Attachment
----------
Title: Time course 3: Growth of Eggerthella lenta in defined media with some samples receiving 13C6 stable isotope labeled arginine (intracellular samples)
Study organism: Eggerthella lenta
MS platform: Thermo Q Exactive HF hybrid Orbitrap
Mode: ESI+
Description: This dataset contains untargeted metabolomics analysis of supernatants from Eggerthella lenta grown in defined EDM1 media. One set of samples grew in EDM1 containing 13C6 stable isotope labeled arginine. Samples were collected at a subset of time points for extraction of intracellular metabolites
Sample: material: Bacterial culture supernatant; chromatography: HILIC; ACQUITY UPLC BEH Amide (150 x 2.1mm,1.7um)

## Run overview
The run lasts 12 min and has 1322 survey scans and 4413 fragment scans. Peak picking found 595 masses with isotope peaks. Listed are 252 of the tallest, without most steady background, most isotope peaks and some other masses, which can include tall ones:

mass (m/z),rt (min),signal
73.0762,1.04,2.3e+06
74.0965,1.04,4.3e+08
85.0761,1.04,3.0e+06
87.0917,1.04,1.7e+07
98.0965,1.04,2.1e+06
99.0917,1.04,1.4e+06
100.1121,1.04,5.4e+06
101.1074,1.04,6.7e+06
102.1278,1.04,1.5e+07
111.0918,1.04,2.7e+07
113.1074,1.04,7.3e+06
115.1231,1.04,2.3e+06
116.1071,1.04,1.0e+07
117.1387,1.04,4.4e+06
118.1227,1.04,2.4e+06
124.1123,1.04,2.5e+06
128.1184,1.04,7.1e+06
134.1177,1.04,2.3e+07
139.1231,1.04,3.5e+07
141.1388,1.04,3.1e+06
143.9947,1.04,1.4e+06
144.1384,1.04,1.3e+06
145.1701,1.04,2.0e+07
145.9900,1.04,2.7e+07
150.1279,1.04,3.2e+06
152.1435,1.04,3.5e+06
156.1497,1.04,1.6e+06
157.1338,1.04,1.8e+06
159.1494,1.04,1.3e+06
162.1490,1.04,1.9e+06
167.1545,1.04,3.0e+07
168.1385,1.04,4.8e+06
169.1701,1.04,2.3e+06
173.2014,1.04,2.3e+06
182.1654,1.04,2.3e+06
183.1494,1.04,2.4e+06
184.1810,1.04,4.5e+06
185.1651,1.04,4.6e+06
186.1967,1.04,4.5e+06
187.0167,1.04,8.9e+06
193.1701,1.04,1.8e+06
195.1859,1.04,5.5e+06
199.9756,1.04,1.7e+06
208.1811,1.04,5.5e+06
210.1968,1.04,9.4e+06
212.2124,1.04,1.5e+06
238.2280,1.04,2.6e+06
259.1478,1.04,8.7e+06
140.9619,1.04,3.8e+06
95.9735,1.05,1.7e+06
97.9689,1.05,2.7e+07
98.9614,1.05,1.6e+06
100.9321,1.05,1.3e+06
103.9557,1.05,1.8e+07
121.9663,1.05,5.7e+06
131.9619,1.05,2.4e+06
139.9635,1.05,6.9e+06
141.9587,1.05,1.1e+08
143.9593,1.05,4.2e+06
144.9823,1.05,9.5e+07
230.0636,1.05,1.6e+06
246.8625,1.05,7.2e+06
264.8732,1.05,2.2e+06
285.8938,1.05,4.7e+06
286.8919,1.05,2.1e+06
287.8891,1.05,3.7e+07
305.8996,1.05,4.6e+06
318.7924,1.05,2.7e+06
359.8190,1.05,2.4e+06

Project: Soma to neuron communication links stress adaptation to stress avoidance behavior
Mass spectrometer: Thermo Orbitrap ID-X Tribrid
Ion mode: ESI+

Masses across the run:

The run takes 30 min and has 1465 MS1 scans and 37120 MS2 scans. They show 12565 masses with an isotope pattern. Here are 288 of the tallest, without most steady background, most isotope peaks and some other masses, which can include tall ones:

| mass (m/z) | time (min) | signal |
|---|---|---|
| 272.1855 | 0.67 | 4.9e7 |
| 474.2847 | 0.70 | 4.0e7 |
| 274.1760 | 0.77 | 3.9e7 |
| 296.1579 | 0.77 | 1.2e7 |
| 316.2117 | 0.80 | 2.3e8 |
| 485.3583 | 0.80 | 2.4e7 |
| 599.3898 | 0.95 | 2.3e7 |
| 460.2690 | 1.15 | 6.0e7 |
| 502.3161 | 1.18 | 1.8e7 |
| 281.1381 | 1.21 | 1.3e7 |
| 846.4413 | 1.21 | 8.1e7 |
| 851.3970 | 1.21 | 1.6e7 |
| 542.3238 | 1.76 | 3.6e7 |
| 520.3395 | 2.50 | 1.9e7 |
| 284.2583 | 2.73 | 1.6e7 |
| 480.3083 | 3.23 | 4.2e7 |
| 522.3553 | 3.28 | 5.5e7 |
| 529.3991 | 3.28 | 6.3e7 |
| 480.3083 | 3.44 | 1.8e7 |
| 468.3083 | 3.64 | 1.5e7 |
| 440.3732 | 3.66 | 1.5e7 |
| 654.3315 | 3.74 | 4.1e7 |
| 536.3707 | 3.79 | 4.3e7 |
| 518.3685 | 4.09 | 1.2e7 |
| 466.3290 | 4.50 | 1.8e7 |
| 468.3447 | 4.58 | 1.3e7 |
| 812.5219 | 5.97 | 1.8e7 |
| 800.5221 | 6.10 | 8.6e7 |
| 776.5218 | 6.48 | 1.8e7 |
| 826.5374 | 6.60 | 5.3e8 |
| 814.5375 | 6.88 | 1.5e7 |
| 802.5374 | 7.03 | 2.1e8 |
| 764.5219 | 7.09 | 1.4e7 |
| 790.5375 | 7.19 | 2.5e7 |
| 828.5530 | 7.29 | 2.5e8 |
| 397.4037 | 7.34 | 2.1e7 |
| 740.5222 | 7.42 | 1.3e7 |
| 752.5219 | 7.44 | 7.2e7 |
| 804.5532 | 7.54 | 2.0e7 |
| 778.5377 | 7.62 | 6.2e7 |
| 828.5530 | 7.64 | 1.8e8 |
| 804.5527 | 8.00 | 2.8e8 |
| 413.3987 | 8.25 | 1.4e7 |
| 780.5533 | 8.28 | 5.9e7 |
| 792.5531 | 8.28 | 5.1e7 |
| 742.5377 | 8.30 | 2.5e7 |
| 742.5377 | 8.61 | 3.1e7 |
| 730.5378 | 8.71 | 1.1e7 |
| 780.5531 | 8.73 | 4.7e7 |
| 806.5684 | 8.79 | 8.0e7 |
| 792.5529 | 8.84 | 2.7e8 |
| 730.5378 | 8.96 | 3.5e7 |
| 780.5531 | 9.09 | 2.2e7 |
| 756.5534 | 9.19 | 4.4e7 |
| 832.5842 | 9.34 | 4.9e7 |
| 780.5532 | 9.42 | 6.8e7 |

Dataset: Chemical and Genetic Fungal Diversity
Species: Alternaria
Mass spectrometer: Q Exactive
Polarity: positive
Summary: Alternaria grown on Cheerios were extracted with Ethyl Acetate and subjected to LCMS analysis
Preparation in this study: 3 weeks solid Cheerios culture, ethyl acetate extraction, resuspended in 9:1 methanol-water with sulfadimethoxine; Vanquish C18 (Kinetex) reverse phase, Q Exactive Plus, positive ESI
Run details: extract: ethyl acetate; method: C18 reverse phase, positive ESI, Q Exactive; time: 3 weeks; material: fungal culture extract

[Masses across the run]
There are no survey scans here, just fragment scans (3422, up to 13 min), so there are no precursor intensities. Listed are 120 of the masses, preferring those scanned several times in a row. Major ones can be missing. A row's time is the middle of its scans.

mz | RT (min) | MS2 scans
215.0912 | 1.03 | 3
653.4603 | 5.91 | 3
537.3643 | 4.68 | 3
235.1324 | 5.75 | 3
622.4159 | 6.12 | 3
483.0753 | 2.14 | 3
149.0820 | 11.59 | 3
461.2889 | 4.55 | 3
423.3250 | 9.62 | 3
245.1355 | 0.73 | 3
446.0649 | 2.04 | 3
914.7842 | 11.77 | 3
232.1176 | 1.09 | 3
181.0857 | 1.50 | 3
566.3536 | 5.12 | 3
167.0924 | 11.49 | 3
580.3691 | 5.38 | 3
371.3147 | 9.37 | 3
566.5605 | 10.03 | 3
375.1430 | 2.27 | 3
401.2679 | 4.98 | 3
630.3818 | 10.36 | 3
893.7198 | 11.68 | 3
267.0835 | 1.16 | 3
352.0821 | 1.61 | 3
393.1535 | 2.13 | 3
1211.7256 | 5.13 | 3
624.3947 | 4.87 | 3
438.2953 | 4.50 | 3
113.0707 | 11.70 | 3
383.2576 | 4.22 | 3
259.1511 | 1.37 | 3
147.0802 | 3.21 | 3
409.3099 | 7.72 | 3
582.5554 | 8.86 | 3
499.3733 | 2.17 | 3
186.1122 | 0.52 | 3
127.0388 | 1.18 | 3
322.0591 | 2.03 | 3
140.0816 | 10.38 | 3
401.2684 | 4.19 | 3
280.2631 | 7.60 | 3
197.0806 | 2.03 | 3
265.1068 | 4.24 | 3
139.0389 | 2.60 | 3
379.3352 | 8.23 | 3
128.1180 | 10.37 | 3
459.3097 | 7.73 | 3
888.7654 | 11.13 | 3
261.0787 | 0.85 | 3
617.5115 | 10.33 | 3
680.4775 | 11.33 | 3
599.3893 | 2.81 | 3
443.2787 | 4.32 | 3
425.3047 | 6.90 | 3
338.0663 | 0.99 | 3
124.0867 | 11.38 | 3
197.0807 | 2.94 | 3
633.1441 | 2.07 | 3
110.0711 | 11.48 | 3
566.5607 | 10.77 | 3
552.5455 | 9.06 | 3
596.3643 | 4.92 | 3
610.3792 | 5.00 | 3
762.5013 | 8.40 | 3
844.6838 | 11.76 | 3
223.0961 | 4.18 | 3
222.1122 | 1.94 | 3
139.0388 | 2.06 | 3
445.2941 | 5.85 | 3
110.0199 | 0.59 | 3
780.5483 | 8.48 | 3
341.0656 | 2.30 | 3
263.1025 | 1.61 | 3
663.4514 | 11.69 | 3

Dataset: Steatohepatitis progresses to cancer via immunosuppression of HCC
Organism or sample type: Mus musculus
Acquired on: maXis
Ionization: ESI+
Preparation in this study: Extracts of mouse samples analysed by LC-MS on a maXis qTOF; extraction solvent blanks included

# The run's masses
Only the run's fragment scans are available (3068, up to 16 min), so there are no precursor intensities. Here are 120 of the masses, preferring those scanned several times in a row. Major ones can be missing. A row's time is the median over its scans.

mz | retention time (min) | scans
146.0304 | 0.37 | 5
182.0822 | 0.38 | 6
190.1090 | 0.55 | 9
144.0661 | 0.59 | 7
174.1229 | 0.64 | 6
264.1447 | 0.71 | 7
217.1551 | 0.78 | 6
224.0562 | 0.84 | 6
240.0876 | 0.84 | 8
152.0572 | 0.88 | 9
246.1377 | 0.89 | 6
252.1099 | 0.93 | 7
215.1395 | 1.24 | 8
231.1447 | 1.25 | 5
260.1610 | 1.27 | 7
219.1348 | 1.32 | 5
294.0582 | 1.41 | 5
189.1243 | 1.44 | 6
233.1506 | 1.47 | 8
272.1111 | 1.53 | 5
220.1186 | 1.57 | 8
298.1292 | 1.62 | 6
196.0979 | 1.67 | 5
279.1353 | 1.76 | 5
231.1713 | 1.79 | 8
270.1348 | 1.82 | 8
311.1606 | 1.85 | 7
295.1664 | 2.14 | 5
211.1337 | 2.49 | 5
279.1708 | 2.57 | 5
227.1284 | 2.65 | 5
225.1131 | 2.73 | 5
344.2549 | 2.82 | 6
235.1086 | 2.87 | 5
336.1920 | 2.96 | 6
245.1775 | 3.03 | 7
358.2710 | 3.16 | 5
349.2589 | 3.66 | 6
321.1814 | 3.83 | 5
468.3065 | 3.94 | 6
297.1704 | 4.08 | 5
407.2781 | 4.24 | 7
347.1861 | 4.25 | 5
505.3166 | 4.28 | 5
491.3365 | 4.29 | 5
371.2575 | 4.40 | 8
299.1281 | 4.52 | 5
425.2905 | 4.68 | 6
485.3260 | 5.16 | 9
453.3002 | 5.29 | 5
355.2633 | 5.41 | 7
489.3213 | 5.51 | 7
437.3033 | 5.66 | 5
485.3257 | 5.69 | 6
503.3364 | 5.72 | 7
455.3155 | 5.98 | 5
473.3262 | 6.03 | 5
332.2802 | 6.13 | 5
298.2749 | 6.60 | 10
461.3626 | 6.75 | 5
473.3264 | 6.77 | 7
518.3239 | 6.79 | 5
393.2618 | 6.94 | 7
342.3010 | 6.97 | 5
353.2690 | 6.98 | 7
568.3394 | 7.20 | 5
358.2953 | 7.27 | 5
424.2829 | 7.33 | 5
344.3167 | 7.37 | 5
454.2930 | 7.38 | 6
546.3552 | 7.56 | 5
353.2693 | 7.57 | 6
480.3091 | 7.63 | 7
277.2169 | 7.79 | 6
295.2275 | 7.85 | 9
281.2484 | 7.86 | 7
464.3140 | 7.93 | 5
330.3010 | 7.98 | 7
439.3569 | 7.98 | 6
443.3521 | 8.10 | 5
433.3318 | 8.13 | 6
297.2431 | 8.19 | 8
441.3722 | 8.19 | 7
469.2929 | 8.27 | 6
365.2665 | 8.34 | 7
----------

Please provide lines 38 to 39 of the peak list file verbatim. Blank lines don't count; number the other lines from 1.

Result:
159.1494,1.04,1.3e+06
162.1490,1.04,1.9e+06